OK, my question on this is for Jeff and Randy. Was the relief of pain the major reason you did the surgery or was it to improve the ROM. I have had FS (bi-lateral) for almost 4 years. I did NOT do surgery and spent about 3 years in pain (lots as every one has). I have probably 75 degrees of range on both arms now, but can't get a bar behind my neck. I've restarted PT and since the pain has gone away, it has improved my range.
So would you do surgery to improve ROM only? Or is that a really stupid idea?
I had frozen shoulder to the point I could not move it without it taking my breath away, and no pain meds helped. I tried PT and it only got worse, after the PT sessions it would keep pace with my heart beat. After having arthroscopic surgery (this is where they make a hole in the front, side, and back sides of the shoulder, just to be clear) and use remote camera without actual opening the joint, about the size of a sharpie marker. It was outpatient procedure, and I was down about 24 hours, the wound healed nicely and I can't even see the scar anymore, the PT did help after the spurs and debris was removed and the socket cleaned, full range continues to this day and have zero issues with it. I have practiced martial arts for over 40 years, and I do know range of motion and pain is easy to find other places. I was dx in 1972 at 13 yrs old and I had this surgery 21 yrs ago. My ortho was someone who did extensive work on professional athletes and had patients from every sport, so be picky about who does this.
Great comments from Jeff, and great description of arthroscopy. If you need arthroscopy, I would not delay it or avoid it. It is minimally invasive, not cuts to muscle. So healing time is dramatically less of an ordeal than open joint surgery. The key determination for me to go the surgery route was the adhesions pain (severe, dibilitating pain at range-of-motion limit).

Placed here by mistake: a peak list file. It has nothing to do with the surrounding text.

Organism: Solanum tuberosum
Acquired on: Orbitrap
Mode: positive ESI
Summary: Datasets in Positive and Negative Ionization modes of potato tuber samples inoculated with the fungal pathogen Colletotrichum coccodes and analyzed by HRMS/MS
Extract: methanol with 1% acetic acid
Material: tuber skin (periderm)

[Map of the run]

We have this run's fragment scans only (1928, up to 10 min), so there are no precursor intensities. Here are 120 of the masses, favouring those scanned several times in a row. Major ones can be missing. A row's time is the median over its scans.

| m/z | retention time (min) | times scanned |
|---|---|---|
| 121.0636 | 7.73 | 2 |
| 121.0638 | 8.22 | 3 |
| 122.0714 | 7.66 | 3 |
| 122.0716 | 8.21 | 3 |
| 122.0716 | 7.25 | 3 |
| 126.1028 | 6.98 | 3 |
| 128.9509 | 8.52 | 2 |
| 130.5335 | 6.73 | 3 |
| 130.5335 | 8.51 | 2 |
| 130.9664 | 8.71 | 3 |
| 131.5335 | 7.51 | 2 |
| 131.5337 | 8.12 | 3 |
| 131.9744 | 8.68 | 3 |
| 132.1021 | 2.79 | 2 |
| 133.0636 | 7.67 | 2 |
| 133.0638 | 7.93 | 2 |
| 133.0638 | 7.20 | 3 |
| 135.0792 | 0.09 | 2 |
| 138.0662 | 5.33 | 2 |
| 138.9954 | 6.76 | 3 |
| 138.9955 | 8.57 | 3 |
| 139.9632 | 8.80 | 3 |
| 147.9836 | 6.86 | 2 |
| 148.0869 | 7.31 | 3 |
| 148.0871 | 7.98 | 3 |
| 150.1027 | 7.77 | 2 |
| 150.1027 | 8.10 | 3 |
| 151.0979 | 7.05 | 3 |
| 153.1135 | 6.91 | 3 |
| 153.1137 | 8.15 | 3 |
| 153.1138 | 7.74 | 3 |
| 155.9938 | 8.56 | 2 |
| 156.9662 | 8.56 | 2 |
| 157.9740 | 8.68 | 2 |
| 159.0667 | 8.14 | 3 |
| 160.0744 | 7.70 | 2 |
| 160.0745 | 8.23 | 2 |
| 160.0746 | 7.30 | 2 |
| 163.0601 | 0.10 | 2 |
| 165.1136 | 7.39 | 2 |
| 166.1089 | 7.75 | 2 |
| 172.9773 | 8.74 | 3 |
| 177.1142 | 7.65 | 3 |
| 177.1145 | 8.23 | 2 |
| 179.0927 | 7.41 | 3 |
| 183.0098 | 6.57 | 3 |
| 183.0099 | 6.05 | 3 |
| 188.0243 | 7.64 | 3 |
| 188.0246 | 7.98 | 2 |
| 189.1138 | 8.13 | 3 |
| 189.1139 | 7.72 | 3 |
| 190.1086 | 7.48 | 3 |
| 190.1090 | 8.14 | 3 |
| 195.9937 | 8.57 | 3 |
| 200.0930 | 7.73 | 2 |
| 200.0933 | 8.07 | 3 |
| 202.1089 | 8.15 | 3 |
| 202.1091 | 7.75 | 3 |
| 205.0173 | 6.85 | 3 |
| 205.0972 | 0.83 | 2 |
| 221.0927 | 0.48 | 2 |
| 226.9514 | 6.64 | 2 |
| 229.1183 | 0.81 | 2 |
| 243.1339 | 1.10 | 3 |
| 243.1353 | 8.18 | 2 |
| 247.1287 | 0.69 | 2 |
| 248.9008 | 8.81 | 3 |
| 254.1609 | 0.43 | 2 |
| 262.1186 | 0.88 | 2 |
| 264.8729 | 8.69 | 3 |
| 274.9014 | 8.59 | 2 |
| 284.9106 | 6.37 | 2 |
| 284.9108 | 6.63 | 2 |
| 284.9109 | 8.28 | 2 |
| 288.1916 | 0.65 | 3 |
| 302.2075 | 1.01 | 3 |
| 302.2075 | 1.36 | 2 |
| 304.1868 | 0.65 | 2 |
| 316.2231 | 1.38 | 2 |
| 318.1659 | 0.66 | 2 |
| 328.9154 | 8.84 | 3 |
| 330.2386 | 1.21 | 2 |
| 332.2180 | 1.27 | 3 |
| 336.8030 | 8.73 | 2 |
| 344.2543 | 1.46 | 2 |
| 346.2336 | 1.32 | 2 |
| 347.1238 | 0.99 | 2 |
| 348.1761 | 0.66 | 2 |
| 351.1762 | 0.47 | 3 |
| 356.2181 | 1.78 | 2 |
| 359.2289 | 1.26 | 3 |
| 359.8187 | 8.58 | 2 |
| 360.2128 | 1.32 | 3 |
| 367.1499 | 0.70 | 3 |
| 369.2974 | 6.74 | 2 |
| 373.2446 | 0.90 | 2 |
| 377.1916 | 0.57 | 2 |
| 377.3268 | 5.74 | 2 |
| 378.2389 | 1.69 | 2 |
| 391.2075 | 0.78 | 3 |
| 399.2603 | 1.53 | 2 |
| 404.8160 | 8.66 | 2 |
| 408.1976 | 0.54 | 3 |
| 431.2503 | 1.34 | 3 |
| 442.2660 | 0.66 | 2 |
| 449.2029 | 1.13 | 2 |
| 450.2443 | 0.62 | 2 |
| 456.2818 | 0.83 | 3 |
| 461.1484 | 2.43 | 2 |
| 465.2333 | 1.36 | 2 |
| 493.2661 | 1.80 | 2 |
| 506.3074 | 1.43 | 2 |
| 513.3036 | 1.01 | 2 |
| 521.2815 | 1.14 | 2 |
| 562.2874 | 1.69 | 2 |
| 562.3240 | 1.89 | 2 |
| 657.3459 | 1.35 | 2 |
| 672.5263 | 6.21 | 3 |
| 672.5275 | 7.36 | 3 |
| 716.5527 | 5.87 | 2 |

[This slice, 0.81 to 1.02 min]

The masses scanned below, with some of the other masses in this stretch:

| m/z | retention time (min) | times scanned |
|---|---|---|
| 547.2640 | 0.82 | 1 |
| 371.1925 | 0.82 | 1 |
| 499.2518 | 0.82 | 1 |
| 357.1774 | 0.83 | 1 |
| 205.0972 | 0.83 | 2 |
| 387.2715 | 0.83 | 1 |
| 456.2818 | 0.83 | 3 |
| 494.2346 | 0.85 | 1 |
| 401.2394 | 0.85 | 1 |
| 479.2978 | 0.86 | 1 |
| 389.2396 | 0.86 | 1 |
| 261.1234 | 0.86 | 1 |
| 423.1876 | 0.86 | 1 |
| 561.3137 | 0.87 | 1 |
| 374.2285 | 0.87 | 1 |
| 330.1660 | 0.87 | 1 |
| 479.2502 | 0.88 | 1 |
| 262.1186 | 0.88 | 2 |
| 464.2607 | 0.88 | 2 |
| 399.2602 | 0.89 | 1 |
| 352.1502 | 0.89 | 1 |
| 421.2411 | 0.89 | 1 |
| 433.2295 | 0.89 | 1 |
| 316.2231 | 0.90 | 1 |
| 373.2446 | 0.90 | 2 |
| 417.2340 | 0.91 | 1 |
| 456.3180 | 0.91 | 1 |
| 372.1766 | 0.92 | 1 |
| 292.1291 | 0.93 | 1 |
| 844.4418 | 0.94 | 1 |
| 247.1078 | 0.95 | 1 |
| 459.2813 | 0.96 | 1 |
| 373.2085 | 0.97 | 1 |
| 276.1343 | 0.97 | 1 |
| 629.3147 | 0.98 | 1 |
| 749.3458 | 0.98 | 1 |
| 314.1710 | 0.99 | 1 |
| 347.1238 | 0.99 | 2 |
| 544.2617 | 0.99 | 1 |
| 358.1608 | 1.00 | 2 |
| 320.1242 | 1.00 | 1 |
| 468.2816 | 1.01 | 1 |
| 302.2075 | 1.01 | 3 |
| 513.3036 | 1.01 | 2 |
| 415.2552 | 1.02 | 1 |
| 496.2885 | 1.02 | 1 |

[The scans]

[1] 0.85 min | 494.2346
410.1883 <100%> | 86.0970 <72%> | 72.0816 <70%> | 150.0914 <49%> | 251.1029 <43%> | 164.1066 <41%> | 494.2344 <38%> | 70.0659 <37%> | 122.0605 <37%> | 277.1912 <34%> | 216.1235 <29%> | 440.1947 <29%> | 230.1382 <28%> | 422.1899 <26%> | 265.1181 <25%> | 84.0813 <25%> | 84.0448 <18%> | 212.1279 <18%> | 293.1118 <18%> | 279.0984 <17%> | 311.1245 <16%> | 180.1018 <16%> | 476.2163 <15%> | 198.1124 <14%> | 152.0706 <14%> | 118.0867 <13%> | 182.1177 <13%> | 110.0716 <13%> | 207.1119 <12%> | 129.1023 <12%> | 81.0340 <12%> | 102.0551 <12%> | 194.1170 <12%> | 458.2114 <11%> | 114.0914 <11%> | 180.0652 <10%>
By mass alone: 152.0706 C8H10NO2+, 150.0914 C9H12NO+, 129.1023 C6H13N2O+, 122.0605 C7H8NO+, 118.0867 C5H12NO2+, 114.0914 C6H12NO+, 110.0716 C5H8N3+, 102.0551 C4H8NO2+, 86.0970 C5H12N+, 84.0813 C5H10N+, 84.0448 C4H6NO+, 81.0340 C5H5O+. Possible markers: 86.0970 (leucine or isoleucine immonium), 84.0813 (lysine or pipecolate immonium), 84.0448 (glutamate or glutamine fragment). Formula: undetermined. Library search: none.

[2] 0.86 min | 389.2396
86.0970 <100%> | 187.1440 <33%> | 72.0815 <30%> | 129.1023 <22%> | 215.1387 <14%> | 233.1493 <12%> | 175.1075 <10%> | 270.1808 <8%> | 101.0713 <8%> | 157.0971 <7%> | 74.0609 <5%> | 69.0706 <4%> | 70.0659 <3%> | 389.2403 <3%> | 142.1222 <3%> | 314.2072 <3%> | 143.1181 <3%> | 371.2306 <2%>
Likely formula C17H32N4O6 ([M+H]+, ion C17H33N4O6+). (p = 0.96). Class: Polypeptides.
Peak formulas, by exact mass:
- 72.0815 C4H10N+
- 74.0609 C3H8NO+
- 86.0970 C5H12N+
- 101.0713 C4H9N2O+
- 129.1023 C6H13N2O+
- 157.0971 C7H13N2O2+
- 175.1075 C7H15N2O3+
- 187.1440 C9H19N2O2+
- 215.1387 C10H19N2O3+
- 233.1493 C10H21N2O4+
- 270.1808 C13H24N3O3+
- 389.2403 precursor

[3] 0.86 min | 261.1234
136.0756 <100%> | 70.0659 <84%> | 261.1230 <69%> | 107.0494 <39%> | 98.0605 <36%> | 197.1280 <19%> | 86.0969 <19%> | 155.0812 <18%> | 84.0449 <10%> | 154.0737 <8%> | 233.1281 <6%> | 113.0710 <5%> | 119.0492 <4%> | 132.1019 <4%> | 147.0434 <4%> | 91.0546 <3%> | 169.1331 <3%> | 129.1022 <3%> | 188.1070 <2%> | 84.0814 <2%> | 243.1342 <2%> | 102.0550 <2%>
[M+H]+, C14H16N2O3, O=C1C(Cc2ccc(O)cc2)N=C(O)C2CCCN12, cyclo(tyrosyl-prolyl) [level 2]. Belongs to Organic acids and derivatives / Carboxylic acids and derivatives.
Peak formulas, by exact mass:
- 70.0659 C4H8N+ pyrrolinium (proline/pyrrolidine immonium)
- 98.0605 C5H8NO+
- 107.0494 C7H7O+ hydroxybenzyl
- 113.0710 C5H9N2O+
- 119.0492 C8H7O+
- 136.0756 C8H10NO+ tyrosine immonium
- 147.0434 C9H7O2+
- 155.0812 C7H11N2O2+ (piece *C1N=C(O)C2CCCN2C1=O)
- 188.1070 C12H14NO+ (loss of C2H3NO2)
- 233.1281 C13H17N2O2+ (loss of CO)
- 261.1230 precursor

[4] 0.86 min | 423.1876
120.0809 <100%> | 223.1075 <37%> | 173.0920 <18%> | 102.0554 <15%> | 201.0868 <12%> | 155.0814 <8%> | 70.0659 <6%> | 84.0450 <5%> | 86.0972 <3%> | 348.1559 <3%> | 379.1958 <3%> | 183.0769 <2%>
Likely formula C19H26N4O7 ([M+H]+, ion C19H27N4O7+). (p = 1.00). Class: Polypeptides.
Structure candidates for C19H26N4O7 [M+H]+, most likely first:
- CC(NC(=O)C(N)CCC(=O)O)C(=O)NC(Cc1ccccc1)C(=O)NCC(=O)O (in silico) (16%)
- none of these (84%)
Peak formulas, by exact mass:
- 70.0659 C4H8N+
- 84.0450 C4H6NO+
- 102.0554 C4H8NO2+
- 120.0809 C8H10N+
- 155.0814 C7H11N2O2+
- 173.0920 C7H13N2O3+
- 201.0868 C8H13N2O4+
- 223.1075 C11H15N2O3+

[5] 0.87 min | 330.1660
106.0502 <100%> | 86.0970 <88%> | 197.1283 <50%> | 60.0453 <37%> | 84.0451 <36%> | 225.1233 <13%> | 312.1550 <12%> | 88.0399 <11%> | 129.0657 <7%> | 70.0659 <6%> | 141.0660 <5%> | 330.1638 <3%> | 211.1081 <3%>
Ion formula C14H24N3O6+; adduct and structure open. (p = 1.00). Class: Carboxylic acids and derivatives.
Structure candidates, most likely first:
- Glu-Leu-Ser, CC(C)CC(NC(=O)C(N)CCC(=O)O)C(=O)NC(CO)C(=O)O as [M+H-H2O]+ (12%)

I would suggest that if you are not having adhesions pain, the best course is a guided training regimen for stretching and strengthening the joint and surrounding muscles. Expect stretching discomfort at the limits of your current range of motion. A PT can guide you on the rate of progression of stretching, and most of the work you can do on your own. As long as you are not having adhesions pain, I would avoid the arthroscopy. (In my first post, I inadvertently described "laparoscopic surgery". I meant arthroscopy).
Don't expect to get great gains in 1 week. The key is daily consistency, or at least every other day and working a bit beyond the comfort zone in each session.
Thanks Jeff and Randy. My pain stopped about 8 months ago ... after 3 + years of terrible pain with little hope except surgery. I have been doing daily stretching and going to PT. I do have pain at the outer limits of my range but keep working on it.
I probably would be stupid to attempt surgery when there is no pain as I refused to do it when I was in pain. I would like better ROM and I know that like bending over to touch your toes .. if you don't do it daily you'll probably not be able to do it.
Like Keith, several years ago, I wasdealing with frozen shoulder. An orthopedic surgeon gave me a special shot, directly into the shoulder that has fixed things for the most part. I too heard "Need to avoid surgery because of your diabetes" I had thought this treatment would only last for 12+ months, but it has made life so much better for over 3 years. Pain was significant, getting dressed very difficult, among other things as well. Site changes became hard, and choice of locations got limited. I would need to look up the specifics of the procedure, but it did take place in a hospitol. Best of luck Martha!
Type 1 since 66
Type 1 since 1966
Pumping since 2000
CGM Since 2009
Accepting Those Things I Cannot Change 1 Day At A Time